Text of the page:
Just Released: 2017 Disability Statistics Compendium
The Rehabilitation Research and Training Center on Disability Statistics and Demographics (StatsRRTC) at the University of New Hampshire’s Institute on Disability (IOD) released its 2017 Annual Disability Statistics Compendium at a February 13, 2018 event at the National Academies of Science in Washington, DC. The Compendium pulls together disability statistics on a variety of topics from numerous US federal agencies.
“The statistics contained in the 2017 Annual Disability Statistics Compendium highlight the work that still needs to be done to improve the lives of Americans with disabilities,” said Andrew Houtenville, research director at the IOD and principal investigator of the StatsRRTC. “Statistics are crucial for monitoring progress—or the lack thereof—in key areas and motivating positive change with respect to expectations, attitudes, and policies.”
Key findings from the 2017 Annual Disability Statistics Compendium include:
- In 2016, people with disabilities comprised 12.8% of the US population, up from 11.9% in 2010.
- West Virginia had highest proportion of people with disabilities in 2016, 20.1%, while Utah had the lowest, 9.9%
- The likelihood of experiencing a disability increases with age. In 2016, the percentage experiencing a disability was less than 1.0% for children under 5 years old 5.6% for youth ages 5-17, 10.6% for adults ages 18-64, and 35.2% for adults ages 65 and older.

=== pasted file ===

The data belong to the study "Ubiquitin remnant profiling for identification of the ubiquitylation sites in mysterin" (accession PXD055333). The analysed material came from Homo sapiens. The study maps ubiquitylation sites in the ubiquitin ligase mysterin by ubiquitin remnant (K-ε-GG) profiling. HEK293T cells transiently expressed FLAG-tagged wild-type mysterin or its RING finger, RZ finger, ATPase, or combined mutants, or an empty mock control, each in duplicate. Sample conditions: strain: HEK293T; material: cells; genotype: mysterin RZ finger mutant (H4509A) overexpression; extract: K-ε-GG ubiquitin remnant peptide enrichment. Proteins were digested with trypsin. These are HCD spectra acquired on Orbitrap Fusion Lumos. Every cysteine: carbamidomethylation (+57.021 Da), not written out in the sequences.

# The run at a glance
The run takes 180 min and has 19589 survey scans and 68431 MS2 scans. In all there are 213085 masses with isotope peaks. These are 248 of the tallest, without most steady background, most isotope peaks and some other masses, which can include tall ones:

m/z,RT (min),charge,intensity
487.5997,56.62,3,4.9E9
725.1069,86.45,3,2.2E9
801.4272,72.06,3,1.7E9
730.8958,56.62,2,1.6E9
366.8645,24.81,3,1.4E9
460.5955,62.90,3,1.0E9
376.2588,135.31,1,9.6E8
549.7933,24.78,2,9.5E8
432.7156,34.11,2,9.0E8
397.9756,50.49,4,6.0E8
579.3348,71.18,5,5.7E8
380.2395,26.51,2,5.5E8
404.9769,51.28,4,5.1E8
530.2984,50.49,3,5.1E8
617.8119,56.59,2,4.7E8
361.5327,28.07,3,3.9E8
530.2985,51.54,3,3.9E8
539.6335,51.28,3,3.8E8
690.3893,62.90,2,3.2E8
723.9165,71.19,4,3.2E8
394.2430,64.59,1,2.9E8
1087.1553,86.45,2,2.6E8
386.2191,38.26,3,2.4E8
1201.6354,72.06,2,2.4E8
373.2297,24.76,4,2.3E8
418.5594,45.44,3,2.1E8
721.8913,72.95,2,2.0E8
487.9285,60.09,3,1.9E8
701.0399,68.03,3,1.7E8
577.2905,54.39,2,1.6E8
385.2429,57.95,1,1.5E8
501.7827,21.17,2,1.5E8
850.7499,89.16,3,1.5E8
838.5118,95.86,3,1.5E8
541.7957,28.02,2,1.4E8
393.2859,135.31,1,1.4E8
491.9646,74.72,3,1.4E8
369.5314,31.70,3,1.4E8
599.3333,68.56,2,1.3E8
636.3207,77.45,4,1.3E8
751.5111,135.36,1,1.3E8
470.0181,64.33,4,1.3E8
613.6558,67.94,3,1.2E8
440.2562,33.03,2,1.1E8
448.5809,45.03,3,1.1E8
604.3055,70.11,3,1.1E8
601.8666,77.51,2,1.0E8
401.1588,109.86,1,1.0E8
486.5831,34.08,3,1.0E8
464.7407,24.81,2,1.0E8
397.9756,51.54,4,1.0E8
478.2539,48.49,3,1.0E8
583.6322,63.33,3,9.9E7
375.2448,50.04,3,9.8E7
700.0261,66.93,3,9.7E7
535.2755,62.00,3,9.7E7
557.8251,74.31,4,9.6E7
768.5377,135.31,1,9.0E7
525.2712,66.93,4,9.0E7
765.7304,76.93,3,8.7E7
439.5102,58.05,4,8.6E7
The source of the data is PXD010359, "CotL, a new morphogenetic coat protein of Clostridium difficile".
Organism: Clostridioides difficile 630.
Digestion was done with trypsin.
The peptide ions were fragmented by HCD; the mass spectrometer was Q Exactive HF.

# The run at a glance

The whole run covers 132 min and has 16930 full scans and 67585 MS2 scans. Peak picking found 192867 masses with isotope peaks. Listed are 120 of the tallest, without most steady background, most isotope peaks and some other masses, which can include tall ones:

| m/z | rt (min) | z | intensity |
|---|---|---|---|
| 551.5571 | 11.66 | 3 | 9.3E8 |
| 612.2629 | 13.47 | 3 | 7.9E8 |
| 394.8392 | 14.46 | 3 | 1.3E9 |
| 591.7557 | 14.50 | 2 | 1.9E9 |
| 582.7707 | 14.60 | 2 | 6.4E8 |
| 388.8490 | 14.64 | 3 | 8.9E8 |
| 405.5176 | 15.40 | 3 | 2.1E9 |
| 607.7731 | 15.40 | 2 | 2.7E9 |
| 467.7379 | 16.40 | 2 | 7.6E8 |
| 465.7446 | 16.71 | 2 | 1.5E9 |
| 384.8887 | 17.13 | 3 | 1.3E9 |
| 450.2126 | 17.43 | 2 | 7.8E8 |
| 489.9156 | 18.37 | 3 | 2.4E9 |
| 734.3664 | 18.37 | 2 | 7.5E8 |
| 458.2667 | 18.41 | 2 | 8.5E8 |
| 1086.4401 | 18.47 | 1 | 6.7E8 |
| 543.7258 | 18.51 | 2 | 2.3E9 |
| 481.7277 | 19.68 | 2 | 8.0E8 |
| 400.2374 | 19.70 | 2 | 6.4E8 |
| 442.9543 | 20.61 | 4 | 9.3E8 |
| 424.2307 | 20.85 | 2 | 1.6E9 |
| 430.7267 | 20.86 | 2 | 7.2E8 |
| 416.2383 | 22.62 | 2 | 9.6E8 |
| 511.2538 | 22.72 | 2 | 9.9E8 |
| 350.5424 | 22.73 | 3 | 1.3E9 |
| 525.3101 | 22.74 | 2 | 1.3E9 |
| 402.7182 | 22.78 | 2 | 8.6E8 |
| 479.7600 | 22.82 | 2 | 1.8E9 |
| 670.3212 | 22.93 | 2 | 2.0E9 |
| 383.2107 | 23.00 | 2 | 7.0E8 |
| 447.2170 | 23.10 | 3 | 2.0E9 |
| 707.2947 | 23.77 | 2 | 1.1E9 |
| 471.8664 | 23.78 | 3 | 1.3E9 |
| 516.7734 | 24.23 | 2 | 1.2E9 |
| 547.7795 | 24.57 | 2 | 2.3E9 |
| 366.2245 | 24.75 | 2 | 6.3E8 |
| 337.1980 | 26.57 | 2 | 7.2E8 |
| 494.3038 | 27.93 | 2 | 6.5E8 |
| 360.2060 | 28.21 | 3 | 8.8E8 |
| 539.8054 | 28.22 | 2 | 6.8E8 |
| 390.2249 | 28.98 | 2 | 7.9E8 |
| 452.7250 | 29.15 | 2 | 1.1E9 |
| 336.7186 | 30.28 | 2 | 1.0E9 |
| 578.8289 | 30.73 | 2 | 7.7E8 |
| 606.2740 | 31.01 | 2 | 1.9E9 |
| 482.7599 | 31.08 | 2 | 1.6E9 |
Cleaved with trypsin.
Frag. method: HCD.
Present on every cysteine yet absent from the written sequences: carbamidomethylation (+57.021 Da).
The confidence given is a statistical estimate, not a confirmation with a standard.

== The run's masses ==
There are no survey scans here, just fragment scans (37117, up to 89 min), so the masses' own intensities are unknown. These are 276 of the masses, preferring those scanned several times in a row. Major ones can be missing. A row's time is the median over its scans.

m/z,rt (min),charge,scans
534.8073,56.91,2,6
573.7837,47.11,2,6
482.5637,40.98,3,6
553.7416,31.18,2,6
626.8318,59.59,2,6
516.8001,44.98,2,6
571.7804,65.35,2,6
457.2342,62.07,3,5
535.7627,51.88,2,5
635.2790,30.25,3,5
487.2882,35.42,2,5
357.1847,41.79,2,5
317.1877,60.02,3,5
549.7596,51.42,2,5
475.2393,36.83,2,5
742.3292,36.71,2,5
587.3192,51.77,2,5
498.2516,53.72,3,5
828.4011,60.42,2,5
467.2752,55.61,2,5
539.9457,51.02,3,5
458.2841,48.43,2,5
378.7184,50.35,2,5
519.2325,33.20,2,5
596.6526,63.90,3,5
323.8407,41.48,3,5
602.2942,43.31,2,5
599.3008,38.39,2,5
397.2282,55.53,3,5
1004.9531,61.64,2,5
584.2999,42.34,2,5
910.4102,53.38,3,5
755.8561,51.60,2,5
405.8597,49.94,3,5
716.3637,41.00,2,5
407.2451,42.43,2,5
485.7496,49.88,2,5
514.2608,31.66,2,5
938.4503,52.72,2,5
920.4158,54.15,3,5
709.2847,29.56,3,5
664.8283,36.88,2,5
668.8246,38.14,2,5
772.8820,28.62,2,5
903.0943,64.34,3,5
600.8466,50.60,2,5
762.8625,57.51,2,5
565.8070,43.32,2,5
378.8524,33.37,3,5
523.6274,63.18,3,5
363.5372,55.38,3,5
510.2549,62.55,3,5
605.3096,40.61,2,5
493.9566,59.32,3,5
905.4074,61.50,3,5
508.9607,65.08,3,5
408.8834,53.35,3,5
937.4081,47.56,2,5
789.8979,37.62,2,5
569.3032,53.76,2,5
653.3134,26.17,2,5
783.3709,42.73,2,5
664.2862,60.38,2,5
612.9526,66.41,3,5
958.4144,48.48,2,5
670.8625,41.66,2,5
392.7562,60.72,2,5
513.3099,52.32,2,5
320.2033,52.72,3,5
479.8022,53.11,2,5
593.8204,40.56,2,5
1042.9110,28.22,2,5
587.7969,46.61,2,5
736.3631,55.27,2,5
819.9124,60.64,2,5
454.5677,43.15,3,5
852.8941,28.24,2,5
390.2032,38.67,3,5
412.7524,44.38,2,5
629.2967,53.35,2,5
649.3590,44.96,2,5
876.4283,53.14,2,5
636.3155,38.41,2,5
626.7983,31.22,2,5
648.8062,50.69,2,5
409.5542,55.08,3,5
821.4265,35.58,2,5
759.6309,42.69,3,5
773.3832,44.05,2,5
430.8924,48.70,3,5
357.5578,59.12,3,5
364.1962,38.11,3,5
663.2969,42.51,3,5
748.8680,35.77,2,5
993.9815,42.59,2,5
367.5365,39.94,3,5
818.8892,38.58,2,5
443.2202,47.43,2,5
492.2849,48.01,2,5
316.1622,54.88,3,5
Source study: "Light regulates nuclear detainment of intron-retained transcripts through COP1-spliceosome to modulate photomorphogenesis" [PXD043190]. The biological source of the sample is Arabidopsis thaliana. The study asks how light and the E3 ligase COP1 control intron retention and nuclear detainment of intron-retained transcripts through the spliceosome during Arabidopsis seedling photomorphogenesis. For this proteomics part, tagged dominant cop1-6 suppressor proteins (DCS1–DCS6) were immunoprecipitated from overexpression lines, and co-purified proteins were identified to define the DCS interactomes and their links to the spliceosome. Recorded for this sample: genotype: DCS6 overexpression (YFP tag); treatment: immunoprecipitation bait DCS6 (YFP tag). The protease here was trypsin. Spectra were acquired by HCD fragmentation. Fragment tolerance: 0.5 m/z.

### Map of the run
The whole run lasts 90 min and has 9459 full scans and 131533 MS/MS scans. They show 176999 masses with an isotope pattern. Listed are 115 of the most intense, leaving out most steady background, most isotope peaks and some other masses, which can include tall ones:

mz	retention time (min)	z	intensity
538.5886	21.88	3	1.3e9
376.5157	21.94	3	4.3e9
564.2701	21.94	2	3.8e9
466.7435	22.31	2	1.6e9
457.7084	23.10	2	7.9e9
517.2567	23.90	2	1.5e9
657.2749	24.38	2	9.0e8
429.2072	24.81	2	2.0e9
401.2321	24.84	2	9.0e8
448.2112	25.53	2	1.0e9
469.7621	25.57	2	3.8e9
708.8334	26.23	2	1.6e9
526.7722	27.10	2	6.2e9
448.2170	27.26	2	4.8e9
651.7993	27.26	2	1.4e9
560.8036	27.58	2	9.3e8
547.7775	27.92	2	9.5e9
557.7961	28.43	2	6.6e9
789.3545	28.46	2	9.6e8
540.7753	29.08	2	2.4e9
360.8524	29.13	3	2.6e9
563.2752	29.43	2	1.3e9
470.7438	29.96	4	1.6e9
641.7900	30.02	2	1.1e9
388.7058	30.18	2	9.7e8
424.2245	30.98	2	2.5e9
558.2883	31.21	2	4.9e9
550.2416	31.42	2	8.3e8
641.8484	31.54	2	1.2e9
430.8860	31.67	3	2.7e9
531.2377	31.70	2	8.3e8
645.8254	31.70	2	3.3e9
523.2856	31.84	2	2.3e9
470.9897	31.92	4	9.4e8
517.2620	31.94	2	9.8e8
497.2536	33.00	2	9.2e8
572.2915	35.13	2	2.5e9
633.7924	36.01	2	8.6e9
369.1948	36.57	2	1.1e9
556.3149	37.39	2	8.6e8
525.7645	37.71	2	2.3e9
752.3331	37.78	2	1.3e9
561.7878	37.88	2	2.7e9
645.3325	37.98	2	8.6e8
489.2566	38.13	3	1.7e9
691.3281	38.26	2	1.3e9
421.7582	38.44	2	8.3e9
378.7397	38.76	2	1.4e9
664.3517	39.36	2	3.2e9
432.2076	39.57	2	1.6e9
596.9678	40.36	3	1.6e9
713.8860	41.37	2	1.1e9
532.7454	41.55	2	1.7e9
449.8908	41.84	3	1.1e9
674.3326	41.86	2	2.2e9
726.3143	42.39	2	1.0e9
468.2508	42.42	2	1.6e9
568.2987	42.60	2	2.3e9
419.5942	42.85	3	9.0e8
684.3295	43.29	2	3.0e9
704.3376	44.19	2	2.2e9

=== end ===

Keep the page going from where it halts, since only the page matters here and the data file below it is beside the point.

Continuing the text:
- In 2016, 35.9% of people with disabilities were employed, compared to 76.6% of people without disabilities—an employment gap of 40.9%pts.
- Employment improved for people with disabilities in 2016—the employment gap between people with disabilities and people without disabilities narrowed, from 41.2%pts in 2015 to 40.9%pts in 2016.
- In 2016, the median earnings of people with disabilities was $22,047, about two-thirds of the median earnings of people without disabilities, $32,479.
- Binge drinking was lower for people with disabilities, 13.1%, compared to people without disabilities, 18.3%, in 2016.
This year, the StatsRRTC also released the 2017 Disability Statistics Annual Report, a companion volume of maps and charts that highlights trend data and variations across states, and the 2017 Disability Statistics Compendium Supplement, which provides expanded tables which look at age, race and ethnicity, and more. To download these publications, visit www.DisabilityCompendium.org. For more information, contact us at Disability.Statistics@unh.edu or toll-free at 866-538-9521.
The Compendium is funded by a grant from the National Institute on Disability, Independent Living, and Rehabilitation Research (NIDILRR), grant number 90RT5022-02-00. Key partners include Mathematica Policy Research, Kessler Foundation, Public Health Institute (PHI), American Association of People with Disabilities (AAPD), and the Council of State Administrators of Vocational Rehabilitation (CSAVR).